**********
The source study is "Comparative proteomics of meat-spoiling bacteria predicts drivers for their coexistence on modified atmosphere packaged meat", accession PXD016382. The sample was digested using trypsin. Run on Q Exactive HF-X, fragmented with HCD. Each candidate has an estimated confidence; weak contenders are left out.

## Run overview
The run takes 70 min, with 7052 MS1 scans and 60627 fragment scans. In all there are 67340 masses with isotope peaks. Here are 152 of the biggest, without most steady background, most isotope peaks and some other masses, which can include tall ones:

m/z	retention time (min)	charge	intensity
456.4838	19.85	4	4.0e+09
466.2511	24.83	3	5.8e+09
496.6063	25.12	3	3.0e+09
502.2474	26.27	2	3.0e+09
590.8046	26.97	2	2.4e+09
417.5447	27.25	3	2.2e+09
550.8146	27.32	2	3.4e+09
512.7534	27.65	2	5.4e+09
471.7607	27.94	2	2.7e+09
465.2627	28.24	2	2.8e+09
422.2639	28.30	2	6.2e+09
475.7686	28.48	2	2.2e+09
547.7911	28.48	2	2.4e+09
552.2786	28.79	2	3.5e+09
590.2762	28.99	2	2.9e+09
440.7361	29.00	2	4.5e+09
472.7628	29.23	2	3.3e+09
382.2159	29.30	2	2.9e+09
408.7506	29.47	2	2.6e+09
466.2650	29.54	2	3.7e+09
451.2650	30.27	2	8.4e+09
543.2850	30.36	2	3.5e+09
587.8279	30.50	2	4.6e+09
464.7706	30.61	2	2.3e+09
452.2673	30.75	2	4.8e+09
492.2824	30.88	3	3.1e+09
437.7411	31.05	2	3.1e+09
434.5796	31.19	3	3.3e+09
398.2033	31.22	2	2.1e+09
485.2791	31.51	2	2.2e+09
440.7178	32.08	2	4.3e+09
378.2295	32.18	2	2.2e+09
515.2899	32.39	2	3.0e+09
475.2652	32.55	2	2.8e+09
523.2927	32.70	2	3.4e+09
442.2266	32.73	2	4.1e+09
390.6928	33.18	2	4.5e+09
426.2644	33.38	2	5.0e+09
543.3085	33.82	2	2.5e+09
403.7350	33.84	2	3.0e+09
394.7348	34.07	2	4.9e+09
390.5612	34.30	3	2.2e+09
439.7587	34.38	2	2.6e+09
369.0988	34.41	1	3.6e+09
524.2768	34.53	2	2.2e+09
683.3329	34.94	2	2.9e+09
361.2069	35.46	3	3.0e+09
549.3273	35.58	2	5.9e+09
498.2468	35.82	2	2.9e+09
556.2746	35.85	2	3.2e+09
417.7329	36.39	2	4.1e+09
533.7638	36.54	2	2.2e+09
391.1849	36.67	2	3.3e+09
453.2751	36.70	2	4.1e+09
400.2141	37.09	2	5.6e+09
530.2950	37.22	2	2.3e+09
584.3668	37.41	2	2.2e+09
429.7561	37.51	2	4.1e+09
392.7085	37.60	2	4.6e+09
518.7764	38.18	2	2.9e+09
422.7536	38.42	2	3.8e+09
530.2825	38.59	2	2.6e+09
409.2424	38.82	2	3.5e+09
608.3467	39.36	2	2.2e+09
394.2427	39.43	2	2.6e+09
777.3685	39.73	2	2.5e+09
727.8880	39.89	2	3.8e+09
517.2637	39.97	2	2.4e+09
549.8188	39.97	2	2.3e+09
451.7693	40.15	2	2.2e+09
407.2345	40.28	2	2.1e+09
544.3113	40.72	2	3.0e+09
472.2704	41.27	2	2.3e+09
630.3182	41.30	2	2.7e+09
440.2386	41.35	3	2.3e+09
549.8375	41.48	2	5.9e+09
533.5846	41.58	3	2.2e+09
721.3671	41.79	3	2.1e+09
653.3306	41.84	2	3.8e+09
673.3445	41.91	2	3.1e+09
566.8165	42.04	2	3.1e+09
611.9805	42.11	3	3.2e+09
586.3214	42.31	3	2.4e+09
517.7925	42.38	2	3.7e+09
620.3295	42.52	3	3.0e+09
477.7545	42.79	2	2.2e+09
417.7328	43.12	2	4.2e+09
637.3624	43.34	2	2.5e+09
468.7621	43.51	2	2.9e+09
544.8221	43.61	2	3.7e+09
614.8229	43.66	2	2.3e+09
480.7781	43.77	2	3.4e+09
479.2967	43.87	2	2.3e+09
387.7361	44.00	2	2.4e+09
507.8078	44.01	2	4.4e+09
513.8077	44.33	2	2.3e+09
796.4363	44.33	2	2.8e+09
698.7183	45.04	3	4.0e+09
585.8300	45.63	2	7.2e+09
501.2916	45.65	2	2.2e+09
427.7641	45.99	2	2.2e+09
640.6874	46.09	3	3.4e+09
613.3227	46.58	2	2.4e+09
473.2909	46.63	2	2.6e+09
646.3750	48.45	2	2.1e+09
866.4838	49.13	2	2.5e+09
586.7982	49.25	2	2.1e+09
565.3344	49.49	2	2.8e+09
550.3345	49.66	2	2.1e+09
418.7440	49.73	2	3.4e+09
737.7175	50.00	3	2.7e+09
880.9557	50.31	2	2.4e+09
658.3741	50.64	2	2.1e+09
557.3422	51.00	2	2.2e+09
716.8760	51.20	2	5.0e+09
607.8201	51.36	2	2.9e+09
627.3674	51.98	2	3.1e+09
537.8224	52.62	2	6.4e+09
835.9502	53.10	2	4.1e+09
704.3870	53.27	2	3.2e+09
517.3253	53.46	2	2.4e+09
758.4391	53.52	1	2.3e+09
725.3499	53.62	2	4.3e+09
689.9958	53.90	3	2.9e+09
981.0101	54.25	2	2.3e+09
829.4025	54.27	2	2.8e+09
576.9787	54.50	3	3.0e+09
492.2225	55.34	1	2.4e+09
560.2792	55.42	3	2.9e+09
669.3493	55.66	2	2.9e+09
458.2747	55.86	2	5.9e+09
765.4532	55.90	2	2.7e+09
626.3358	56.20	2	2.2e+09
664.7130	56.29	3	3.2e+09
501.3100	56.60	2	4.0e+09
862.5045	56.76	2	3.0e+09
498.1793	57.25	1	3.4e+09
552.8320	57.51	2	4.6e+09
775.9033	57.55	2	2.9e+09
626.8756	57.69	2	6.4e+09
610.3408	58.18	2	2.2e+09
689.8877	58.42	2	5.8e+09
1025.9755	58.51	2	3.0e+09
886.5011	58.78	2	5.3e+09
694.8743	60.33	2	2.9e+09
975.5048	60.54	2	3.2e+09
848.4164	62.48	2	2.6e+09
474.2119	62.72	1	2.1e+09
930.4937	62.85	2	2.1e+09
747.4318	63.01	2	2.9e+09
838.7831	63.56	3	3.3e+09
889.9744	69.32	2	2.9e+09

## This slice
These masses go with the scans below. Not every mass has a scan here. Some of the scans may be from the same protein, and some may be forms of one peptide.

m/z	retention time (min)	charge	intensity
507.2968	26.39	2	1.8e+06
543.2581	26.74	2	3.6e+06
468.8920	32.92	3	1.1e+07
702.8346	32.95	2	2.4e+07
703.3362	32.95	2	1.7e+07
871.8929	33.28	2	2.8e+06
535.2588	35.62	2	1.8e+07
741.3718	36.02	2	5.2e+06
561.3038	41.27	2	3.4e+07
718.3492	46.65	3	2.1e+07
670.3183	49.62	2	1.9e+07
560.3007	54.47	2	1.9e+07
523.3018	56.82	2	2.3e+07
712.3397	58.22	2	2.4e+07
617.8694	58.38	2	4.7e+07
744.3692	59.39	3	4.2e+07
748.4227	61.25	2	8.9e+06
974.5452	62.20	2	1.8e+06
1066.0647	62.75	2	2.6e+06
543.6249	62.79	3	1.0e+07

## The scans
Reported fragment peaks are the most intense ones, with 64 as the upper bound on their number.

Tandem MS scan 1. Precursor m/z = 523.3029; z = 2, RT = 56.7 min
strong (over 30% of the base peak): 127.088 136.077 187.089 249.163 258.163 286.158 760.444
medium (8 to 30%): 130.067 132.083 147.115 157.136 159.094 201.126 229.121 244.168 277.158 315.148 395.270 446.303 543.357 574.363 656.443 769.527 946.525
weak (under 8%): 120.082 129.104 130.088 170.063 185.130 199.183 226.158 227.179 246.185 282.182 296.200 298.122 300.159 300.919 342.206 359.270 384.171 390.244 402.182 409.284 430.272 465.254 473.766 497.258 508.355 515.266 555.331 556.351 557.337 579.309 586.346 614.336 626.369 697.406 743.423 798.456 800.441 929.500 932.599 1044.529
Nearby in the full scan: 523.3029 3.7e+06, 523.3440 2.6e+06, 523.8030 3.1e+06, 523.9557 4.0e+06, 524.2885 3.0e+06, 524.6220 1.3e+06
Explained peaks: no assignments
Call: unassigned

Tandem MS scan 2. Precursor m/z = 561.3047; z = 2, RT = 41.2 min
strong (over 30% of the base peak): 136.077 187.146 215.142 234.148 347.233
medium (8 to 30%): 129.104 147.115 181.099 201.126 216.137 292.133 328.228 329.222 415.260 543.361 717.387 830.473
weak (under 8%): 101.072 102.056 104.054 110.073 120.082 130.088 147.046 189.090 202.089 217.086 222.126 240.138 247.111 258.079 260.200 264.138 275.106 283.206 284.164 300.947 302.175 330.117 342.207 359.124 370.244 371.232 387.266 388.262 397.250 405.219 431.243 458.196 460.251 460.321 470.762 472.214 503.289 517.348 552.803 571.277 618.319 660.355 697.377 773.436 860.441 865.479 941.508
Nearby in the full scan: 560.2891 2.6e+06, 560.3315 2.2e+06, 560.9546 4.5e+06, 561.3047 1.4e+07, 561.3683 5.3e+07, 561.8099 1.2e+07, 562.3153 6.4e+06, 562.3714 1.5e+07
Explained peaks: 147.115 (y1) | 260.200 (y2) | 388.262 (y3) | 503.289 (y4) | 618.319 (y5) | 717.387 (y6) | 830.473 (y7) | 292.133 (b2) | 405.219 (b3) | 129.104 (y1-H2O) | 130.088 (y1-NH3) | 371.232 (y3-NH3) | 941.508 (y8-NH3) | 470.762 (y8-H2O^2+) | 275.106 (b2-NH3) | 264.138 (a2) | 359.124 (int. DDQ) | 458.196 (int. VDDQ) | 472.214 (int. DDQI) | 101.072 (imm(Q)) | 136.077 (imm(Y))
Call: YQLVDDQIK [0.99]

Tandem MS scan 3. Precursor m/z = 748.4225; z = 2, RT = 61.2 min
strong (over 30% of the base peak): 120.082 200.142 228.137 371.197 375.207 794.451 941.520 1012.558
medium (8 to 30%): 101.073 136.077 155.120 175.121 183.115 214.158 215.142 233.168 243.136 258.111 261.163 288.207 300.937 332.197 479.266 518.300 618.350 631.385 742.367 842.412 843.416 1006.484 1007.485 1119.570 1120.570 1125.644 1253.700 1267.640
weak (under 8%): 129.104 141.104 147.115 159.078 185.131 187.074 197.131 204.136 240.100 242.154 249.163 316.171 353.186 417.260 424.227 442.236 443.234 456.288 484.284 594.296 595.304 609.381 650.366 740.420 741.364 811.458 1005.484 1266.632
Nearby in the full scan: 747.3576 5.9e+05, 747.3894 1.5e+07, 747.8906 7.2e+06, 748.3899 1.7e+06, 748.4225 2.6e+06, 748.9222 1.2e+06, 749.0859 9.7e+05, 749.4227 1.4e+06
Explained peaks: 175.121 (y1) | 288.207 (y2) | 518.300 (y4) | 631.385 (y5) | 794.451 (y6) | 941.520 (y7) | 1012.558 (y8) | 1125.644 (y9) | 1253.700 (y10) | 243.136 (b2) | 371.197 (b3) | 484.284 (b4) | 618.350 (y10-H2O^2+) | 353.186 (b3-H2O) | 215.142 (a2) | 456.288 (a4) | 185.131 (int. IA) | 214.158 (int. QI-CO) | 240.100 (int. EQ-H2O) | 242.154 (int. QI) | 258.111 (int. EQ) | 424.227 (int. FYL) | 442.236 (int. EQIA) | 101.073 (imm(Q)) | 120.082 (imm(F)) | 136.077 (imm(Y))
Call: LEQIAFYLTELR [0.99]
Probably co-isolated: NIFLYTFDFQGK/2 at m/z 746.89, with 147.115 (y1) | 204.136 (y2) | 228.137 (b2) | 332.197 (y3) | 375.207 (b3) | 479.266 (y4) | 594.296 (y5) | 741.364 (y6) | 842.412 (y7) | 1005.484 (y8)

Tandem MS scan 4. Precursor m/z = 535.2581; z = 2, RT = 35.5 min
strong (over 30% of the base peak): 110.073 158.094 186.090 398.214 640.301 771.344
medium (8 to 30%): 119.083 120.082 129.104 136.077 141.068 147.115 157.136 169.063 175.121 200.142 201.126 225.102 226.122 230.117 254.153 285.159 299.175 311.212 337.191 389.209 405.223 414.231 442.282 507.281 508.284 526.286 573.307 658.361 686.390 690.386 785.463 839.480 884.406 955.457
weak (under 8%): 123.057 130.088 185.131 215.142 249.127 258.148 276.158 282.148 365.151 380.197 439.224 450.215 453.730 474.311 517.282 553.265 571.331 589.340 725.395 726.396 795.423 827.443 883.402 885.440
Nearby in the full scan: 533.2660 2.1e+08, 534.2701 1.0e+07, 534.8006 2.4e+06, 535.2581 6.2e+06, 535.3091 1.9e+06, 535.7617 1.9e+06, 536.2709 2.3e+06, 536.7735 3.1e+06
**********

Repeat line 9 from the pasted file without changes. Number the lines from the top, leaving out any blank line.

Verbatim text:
590.8046	26.97	2	2.4e+09